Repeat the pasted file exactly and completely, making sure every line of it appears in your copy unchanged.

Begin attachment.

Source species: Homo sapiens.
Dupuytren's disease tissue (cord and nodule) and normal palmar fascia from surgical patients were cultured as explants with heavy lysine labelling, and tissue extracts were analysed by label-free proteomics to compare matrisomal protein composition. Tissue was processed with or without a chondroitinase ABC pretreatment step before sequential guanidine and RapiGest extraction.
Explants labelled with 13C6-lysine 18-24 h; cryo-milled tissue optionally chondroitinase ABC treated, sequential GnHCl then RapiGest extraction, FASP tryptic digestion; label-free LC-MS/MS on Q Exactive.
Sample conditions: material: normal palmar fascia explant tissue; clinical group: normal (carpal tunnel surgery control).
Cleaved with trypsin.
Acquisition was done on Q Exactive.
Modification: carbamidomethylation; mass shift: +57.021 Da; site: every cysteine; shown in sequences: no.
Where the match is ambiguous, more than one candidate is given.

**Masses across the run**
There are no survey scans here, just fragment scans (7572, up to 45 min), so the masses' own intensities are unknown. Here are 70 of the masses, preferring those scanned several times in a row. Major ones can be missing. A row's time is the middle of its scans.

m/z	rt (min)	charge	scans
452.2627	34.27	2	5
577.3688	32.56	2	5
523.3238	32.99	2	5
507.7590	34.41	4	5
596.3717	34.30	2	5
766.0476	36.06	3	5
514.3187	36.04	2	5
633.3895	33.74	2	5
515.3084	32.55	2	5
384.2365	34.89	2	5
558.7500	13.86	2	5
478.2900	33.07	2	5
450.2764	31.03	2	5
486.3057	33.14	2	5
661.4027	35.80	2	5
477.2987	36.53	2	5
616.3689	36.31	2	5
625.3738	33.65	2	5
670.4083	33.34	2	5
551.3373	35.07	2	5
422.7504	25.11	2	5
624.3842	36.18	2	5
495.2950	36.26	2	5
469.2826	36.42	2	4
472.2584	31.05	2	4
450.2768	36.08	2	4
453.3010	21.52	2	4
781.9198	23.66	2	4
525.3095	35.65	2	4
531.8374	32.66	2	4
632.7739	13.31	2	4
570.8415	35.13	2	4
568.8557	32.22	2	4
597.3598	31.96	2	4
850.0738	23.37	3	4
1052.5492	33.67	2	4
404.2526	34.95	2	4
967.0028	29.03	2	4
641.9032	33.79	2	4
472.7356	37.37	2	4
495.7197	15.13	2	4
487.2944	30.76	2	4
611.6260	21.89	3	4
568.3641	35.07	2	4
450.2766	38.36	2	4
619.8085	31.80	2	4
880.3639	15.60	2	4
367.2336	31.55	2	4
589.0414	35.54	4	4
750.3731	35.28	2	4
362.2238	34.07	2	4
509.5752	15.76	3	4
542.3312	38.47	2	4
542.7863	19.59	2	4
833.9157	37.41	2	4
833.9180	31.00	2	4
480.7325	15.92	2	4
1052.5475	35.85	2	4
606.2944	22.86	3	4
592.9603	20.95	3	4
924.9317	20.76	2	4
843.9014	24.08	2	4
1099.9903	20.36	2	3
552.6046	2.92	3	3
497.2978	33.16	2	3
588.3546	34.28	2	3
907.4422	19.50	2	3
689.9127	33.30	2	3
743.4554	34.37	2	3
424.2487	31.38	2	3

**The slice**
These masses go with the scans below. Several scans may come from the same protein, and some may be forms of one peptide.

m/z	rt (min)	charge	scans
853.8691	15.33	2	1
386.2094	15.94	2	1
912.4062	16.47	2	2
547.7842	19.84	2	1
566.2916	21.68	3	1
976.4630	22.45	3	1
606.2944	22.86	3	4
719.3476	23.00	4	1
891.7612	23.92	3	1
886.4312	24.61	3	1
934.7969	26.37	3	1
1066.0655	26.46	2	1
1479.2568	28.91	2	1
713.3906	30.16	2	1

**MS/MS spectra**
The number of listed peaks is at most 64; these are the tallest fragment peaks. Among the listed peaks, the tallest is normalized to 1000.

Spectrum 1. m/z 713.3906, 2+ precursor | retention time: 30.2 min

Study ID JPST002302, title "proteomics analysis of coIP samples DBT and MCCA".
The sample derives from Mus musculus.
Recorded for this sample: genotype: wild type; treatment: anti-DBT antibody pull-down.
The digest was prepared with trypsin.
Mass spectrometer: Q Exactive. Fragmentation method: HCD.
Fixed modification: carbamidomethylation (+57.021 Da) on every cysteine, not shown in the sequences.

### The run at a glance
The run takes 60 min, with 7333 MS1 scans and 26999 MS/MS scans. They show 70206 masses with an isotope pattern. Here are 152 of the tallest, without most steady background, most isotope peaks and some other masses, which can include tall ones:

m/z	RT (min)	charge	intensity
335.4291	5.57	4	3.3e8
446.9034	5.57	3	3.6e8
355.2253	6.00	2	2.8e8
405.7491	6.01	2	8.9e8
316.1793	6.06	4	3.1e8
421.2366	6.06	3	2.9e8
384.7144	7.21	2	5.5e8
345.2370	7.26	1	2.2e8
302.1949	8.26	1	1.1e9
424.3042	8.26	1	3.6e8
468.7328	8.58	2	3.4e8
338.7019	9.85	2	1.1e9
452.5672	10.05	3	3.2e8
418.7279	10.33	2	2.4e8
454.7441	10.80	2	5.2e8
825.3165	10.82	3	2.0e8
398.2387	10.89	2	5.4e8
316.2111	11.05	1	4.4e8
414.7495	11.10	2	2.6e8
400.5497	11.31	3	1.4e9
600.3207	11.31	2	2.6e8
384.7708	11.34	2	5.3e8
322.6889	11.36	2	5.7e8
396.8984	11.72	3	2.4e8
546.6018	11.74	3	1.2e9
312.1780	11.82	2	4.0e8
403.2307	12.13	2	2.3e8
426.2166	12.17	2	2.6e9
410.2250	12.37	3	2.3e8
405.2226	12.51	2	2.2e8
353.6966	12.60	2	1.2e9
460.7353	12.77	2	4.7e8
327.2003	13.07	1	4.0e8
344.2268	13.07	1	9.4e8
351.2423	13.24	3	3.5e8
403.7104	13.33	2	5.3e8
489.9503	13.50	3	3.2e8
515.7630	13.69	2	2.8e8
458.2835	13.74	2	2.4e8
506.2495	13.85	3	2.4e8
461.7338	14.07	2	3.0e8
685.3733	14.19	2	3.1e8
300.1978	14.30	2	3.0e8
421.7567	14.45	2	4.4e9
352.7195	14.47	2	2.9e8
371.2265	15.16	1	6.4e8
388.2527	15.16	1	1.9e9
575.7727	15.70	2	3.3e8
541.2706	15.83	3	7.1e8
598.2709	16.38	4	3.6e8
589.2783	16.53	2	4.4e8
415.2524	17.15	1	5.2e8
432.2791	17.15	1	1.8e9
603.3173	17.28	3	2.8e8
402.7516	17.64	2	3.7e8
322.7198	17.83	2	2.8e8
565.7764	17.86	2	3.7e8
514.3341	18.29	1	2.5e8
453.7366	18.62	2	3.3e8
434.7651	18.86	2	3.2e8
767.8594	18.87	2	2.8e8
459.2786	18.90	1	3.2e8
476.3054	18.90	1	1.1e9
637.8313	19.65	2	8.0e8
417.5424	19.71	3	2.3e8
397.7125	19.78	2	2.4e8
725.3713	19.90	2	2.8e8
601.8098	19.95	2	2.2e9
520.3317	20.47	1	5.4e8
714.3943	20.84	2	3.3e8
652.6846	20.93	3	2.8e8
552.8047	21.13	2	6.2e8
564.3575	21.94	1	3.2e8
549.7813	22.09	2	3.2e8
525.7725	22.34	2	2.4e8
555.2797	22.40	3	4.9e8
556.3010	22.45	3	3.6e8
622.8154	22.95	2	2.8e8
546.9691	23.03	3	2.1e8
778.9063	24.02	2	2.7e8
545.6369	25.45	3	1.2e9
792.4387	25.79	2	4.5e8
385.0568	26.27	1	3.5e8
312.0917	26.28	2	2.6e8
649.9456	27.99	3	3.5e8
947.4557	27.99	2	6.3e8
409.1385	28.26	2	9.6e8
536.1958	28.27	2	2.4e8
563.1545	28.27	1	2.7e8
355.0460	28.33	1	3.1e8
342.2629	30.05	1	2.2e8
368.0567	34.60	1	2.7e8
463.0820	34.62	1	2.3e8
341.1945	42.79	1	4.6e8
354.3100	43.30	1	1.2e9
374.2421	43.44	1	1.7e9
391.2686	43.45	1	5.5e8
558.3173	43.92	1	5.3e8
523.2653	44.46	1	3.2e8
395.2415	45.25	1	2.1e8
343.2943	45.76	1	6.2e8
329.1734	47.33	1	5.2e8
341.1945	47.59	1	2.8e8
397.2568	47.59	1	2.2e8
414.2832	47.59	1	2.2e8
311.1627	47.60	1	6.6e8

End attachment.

Source species: Homo sapiens.
Dupuytren's disease tissue (cord and nodule) and normal palmar fascia from surgical patients were cultured as explants with heavy lysine labelling, and tissue extracts were analysed by label-free proteomics to compare matrisomal protein composition. Tissue was processed with or without a chondroitinase ABC pretreatment step before sequential guanidine and RapiGest extraction.
Explants labelled with 13C6-lysine 18-24 h; cryo-milled tissue optionally chondroitinase ABC treated, sequential GnHCl then RapiGest extraction, FASP tryptic digestion; label-free LC-MS/MS on Q Exactive.
Sample conditions: material: normal palmar fascia explant tissue; clinical group: normal (carpal tunnel surgery control).
Cleaved with trypsin.
Acquisition was done on Q Exactive.
Modification: carbamidomethylation; mass shift: +57.021 Da; site: every cysteine; shown in sequences: no.
Where the match is ambiguous, more than one candidate is given.

**Masses across the run**
There are no survey scans here, just fragment scans (7572, up to 45 min), so the masses' own intensities are unknown. Here are 70 of the masses, preferring those scanned several times in a row. Major ones can be missing. A row's time is the middle of its scans.

m/z	rt (min)	charge	scans
452.2627	34.27	2	5
577.3688	32.56	2	5
523.3238	32.99	2	5
507.7590	34.41	4	5
596.3717	34.30	2	5
766.0476	36.06	3	5
514.3187	36.04	2	5
633.3895	33.74	2	5
515.3084	32.55	2	5
384.2365	34.89	2	5
558.7500	13.86	2	5
478.2900	33.07	2	5
450.2764	31.03	2	5
486.3057	33.14	2	5
661.4027	35.80	2	5
477.2987	36.53	2	5
616.3689	36.31	2	5
625.3738	33.65	2	5
670.4083	33.34	2	5
551.3373	35.07	2	5
422.7504	25.11	2	5
624.3842	36.18	2	5
495.2950	36.26	2	5
469.2826	36.42	2	4
472.2584	31.05	2	4
450.2768	36.08	2	4
453.3010	21.52	2	4
781.9198	23.66	2	4
525.3095	35.65	2	4
531.8374	32.66	2	4
632.7739	13.31	2	4
570.8415	35.13	2	4
568.8557	32.22	2	4
597.3598	31.96	2	4
850.0738	23.37	3	4
1052.5492	33.67	2	4
404.2526	34.95	2	4
967.0028	29.03	2	4
641.9032	33.79	2	4
472.7356	37.37	2	4
495.7197	15.13	2	4
487.2944	30.76	2	4
611.6260	21.89	3	4
568.3641	35.07	2	4
450.2766	38.36	2	4
619.8085	31.80	2	4
880.3639	15.60	2	4
367.2336	31.55	2	4
589.0414	35.54	4	4
750.3731	35.28	2	4
362.2238	34.07	2	4
509.5752	15.76	3	4
542.3312	38.47	2	4
542.7863	19.59	2	4
833.9157	37.41	2	4
833.9180	31.00	2	4
480.7325	15.92	2	4
1052.5475	35.85	2	4
606.2944	22.86	3	4
592.9603	20.95	3	4
924.9317	20.76	2	4
843.9014	24.08	2	4
1099.9903	20.36	2	3
552.6046	2.92	3	3
497.2978	33.16	2	3
588.3546	34.28	2	3
907.4422	19.50	2	3
689.9127	33.30	2	3
743.4554	34.37	2	3
424.2487	31.38	2	3

**The slice**
These masses go with the scans below. Several scans may come from the same protein, and some may be forms of one peptide.

m/z	rt (min)	charge	scans
853.8691	15.33	2	1
386.2094	15.94	2	1
912.4062	16.47	2	2
547.7842	19.84	2	1
566.2916	21.68	3	1
976.4630	22.45	3	1
606.2944	22.86	3	4
719.3476	23.00	4	1
891.7612	23.92	3	1
886.4312	24.61	3	1
934.7969	26.37	3	1
1066.0655	26.46	2	1
1479.2568	28.91	2	1
713.3906	30.16	2	1

**MS/MS spectra**
The number of listed peaks is at most 64; these are the tallest fragment peaks. Among the listed peaks, the tallest is normalized to 1000.

Spectrum 1. m/z 713.3906, 2+ precursor | retention time: 30.2 min

Study ID JPST002302, title "proteomics analysis of coIP samples DBT and MCCA".
The sample derives from Mus musculus.
Recorded for this sample: genotype: wild type; treatment: anti-DBT antibody pull-down.
The digest was prepared with trypsin.
Mass spectrometer: Q Exactive. Fragmentation method: HCD.
Fixed modification: carbamidomethylation (+57.021 Da) on every cysteine, not shown in the sequences.

### The run at a glance
The run takes 60 min, with 7333 MS1 scans and 26999 MS/MS scans. They show 70206 masses with an isotope pattern. Here are 152 of the tallest, without most steady background, most isotope peaks and some other masses, which can include tall ones:

m/z	RT (min)	charge	intensity
335.4291	5.57	4	3.3e8
446.9034	5.57	3	3.6e8
355.2253	6.00	2	2.8e8
405.7491	6.01	2	8.9e8
316.1793	6.06	4	3.1e8
421.2366	6.06	3	2.9e8
384.7144	7.21	2	5.5e8
345.2370	7.26	1	2.2e8
302.1949	8.26	1	1.1e9
424.3042	8.26	1	3.6e8
468.7328	8.58	2	3.4e8
338.7019	9.85	2	1.1e9
452.5672	10.05	3	3.2e8
418.7279	10.33	2	2.4e8
454.7441	10.80	2	5.2e8
825.3165	10.82	3	2.0e8
398.2387	10.89	2	5.4e8
316.2111	11.05	1	4.4e8
414.7495	11.10	2	2.6e8
400.5497	11.31	3	1.4e9
600.3207	11.31	2	2.6e8
384.7708	11.34	2	5.3e8
322.6889	11.36	2	5.7e8
396.8984	11.72	3	2.4e8
546.6018	11.74	3	1.2e9
312.1780	11.82	2	4.0e8
403.2307	12.13	2	2.3e8
426.2166	12.17	2	2.6e9
410.2250	12.37	3	2.3e8
405.2226	12.51	2	2.2e8
353.6966	12.60	2	1.2e9
460.7353	12.77	2	4.7e8
327.2003	13.07	1	4.0e8
344.2268	13.07	1	9.4e8
351.2423	13.24	3	3.5e8
403.7104	13.33	2	5.3e8
489.9503	13.50	3	3.2e8
515.7630	13.69	2	2.8e8
458.2835	13.74	2	2.4e8
506.2495	13.85	3	2.4e8
461.7338	14.07	2	3.0e8
685.3733	14.19	2	3.1e8
300.1978	14.30	2	3.0e8
421.7567	14.45	2	4.4e9
352.7195	14.47	2	2.9e8
371.2265	15.16	1	6.4e8
388.2527	15.16	1	1.9e9
575.7727	15.70	2	3.3e8
541.2706	15.83	3	7.1e8
598.2709	16.38	4	3.6e8
589.2783	16.53	2	4.4e8
415.2524	17.15	1	5.2e8
432.2791	17.15	1	1.8e9
603.3173	17.28	3	2.8e8
402.7516	17.64	2	3.7e8
322.7198	17.83	2	2.8e8
565.7764	17.86	2	3.7e8
514.3341	18.29	1	2.5e8
453.7366	18.62	2	3.3e8
434.7651	18.86	2	3.2e8
767.8594	18.87	2	2.8e8
459.2786	18.90	1	3.2e8
476.3054	18.90	1	1.1e9
637.8313	19.65	2	8.0e8
417.5424	19.71	3	2.3e8
397.7125	19.78	2	2.4e8
725.3713	19.90	2	2.8e8
601.8098	19.95	2	2.2e9
520.3317	20.47	1	5.4e8
714.3943	20.84	2	3.3e8
652.6846	20.93	3	2.8e8
552.8047	21.13	2	6.2e8
564.3575	21.94	1	3.2e8
549.7813	22.09	2	3.2e8
525.7725	22.34	2	2.4e8
555.2797	22.40	3	4.9e8
556.3010	22.45	3	3.6e8
622.8154	22.95	2	2.8e8
546.9691	23.03	3	2.1e8
778.9063	24.02	2	2.7e8
545.6369	25.45	3	1.2e9
792.4387	25.79	2	4.5e8
385.0568	26.27	1	3.5e8
312.0917	26.28	2	2.6e8
649.9456	27.99	3	3.5e8
947.4557	27.99	2	6.3e8
409.1385	28.26	2	9.6e8
536.1958	28.27	2	2.4e8
563.1545	28.27	1	2.7e8
355.0460	28.33	1	3.1e8
342.2629	30.05	1	2.2e8
368.0567	34.60	1	2.7e8
463.0820	34.62	1	2.3e8
341.1945	42.79	1	4.6e8
354.3100	43.30	1	1.2e9
374.2421	43.44	1	1.7e9
391.2686	43.45	1	5.5e8
558.3173	43.92	1	5.3e8
523.2653	44.46	1	3.2e8
395.2415	45.25	1	2.1e8
343.2943	45.76	1	6.2e8
329.1734	47.33	1	5.2e8
341.1945	47.59	1	2.8e8
397.2568	47.59	1	2.2e8
414.2832	47.59	1	2.2e8
311.1627	47.60	1	6.6e8